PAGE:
The True Bugs (Hermiptera)
Thrips (Thysanoptera)
Alder Flies, Snake Flies and Lacewings (Neuroptera)
Beetles (Coleoptera)
Stylopids (Srepsiptera)
Scorpion Flies (Mecoptera)
Fleas (Siphaptera)
Two Winged Flies or True Flies (Diptera)
Butterflies and Moths (Lepidoptera)
Caddis Flies (Trichoptera)
Bees, Wasps and Ants (Hymenoptera)

There are lots of other small animals and creatures absent from this list such as spiders, molluscs, reptiles etc.

I have posted this list so that you can see the importance of selecting a subject of interest and becoming proficient in one or two subjects. If you were to select a lesser known subject from this list (or from your own locality) it will be easier to become known as the expert in this particular field. Please note that most of these orders can be split again – for example there are different types of bees in the UK including solitary bees, bumble bees and cuckoo bees. There are lots of photographers interested in taking pictures of butterflies and moths where I live. I have met quite a few of them on my travels but have never met anyone who specialized in Thrips! So we have learnt that there is a possible opening for a good Thrips macro photographer in the UK.

Insect Photography (or perhaps photographers) can be divided (although probably not physically) into two distinct categories.

Scientific Macro Insect Photography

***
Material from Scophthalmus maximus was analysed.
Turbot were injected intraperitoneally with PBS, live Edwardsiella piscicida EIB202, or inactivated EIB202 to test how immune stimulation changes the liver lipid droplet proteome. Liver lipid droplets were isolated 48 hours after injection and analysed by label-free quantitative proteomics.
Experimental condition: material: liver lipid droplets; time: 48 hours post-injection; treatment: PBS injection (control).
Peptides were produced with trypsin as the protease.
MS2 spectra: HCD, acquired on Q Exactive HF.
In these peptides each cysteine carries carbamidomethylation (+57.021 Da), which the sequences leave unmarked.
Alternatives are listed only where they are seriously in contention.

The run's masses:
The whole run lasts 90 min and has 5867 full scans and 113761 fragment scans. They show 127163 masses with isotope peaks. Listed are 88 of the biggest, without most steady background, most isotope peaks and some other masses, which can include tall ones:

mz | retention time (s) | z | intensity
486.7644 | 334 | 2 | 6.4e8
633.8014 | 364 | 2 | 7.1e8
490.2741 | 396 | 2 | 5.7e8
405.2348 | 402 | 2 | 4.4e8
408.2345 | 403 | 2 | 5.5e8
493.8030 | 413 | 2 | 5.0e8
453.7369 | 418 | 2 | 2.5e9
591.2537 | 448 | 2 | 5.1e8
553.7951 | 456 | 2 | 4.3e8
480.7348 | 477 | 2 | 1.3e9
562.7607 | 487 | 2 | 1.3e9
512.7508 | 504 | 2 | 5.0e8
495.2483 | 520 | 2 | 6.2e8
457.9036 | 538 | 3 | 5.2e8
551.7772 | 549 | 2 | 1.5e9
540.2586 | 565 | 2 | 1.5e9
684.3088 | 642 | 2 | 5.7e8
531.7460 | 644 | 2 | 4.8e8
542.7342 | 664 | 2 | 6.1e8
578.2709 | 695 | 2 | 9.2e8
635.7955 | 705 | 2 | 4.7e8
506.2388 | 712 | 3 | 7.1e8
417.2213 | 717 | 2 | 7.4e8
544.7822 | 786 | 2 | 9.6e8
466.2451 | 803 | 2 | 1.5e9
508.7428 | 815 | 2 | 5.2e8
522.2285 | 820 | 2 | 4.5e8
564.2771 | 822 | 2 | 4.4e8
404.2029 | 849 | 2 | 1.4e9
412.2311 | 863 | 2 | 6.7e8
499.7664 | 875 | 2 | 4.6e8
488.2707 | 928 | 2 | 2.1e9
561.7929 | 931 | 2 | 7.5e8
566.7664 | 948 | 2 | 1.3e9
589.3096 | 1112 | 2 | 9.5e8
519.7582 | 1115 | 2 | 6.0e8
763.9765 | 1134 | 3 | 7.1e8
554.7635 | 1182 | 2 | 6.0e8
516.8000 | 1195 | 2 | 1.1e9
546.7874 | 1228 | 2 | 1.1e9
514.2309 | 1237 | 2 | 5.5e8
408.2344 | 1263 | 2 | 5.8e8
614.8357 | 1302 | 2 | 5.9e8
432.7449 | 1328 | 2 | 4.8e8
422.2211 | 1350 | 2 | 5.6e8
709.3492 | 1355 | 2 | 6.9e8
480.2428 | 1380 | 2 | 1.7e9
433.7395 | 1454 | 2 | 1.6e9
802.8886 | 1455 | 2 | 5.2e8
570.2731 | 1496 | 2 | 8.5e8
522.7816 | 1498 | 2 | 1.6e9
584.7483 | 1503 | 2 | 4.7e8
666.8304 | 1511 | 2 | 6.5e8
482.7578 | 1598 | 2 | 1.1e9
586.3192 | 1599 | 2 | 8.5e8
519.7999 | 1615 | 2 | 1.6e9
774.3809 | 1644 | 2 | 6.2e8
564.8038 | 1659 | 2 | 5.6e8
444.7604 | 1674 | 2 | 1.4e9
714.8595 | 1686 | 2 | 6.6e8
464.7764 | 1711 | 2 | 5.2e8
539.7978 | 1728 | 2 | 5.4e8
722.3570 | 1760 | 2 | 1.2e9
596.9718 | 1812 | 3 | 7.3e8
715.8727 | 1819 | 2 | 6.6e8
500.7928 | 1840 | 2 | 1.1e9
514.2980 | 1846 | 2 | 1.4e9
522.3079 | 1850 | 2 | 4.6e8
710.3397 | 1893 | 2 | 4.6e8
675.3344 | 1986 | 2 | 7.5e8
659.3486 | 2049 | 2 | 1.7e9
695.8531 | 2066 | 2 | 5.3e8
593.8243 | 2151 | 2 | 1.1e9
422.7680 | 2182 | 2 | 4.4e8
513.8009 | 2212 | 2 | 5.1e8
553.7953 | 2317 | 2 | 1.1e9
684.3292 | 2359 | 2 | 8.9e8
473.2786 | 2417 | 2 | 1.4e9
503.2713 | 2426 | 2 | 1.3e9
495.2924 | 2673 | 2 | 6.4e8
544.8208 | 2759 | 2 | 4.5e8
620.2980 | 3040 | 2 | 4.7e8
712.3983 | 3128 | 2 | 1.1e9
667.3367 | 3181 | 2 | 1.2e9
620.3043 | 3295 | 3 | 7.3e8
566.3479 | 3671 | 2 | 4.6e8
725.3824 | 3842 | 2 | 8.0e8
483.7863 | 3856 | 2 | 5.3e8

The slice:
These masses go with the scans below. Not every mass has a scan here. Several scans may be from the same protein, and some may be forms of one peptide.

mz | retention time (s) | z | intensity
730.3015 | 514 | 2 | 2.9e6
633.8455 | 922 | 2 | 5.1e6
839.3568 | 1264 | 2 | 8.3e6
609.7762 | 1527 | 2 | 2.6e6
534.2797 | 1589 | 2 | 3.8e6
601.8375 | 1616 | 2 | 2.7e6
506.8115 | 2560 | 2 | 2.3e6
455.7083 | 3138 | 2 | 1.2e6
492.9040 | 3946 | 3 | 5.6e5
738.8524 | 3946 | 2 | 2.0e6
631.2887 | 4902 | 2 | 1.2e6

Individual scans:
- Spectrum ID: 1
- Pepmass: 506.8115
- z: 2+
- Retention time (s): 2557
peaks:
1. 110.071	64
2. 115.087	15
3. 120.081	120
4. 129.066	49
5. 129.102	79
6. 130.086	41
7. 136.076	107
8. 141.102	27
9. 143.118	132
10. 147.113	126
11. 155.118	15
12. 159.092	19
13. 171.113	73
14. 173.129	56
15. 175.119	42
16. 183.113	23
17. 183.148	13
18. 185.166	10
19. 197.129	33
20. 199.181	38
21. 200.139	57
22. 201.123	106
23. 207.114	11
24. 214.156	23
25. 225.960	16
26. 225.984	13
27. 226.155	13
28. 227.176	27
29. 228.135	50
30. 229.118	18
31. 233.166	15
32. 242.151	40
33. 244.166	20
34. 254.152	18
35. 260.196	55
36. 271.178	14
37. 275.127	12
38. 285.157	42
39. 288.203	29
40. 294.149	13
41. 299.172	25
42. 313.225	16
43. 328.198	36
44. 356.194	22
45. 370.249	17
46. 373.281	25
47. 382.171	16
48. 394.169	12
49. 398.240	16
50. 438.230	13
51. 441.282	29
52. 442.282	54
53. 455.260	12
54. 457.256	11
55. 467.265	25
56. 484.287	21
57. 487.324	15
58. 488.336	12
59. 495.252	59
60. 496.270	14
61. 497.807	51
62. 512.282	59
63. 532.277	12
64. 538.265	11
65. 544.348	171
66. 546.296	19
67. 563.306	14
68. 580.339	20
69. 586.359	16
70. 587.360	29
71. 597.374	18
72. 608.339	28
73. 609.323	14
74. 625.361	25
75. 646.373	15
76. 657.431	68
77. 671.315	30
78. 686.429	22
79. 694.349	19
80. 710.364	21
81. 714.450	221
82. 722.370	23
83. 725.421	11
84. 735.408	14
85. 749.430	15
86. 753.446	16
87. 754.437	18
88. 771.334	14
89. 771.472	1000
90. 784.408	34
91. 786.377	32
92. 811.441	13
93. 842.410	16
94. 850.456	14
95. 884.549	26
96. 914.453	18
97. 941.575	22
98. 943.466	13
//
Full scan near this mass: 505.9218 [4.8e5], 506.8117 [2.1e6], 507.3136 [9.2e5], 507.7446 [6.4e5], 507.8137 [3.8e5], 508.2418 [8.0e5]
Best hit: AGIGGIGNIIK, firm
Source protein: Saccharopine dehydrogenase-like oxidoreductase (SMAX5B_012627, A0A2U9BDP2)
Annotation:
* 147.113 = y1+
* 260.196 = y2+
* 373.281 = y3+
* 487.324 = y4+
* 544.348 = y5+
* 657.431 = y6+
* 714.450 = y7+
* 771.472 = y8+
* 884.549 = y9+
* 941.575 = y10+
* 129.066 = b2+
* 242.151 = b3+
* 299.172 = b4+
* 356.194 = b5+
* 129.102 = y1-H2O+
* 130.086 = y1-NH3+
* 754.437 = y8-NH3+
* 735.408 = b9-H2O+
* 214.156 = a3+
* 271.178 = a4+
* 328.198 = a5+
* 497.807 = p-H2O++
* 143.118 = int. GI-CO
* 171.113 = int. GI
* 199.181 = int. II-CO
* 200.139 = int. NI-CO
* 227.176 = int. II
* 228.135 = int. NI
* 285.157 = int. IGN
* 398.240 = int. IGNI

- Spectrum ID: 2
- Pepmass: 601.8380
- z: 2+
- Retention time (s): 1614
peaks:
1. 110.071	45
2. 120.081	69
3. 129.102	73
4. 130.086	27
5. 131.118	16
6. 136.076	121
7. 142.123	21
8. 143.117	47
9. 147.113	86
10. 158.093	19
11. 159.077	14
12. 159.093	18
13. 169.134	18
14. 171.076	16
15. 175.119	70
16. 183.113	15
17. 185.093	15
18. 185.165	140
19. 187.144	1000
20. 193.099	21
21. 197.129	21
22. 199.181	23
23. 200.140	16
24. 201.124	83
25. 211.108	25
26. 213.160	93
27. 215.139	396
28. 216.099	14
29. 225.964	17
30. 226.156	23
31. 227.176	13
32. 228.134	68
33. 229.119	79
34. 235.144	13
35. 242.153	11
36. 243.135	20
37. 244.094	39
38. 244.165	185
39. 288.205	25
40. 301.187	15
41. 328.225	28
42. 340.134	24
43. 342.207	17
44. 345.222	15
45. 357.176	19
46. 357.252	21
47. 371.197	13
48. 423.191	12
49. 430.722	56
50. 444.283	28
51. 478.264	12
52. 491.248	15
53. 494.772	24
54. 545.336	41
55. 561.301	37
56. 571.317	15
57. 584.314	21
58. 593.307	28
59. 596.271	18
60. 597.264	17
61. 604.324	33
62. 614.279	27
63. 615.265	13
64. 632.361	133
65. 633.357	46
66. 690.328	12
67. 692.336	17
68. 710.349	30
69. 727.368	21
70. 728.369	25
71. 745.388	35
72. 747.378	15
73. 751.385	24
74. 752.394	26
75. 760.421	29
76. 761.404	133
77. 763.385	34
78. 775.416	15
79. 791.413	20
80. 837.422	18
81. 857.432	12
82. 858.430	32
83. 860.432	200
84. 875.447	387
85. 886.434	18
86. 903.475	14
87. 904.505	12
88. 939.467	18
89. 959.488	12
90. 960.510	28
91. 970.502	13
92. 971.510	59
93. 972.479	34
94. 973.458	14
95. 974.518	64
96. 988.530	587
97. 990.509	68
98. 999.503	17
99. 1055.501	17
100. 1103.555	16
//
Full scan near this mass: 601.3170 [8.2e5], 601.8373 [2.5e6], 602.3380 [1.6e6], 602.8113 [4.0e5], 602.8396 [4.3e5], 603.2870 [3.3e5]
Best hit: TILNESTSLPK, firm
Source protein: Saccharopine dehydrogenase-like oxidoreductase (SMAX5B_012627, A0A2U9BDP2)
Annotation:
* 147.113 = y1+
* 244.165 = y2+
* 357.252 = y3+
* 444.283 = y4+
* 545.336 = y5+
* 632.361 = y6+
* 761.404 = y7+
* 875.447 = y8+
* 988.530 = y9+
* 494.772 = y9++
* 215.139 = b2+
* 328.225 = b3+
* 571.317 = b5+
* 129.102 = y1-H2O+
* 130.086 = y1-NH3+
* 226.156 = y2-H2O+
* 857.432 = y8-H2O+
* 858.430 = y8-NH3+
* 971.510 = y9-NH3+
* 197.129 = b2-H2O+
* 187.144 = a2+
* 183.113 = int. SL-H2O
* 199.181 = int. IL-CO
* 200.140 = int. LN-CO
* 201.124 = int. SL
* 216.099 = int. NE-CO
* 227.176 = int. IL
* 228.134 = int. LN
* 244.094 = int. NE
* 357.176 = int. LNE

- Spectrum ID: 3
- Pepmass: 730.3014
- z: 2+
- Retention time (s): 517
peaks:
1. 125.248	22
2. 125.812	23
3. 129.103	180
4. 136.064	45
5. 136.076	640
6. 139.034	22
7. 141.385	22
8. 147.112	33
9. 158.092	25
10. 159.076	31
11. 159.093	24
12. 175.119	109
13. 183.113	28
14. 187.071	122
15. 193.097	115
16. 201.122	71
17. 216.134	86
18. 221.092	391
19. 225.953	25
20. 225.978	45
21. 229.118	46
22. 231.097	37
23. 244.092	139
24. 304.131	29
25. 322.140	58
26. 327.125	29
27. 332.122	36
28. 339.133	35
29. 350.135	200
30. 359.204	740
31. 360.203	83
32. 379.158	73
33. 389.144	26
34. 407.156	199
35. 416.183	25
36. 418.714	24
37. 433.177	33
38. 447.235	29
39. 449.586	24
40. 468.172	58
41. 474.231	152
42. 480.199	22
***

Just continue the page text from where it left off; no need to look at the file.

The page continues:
This technique does not gain its name because the images are captured in a scientific way. You do not need to wear a white laboratory coat and protective goggles to take scientific images (although you can if you really want to). A scientific photograph is taken by a curious photographer who wants to learn more about the species captured in the image. The photograph is taken in a way that will capture as much information as possible about the species. This is where education and guide books are useful. If you already understand the important aspects required to separate a rare or unusual species from a more common species you have an advantage from the beginning. It is often later in the process when a photographer realises that he (or she) has failed to capture the most important details. This can be frustrating for the photographer when it comes to identifying the species that they have photographed. This problem appears often on nature and wildlife websites were the photographer has gone for an artistic approach but also wants to know the species in the image. This gives experts in entomology a real challenge in narrowing down the species, often with very little information. The key point to remember here is that if you want to identify the species photographed take the scientific approach. There is nothing to stop you taking a few frames of both but make sure you take the scientific images first.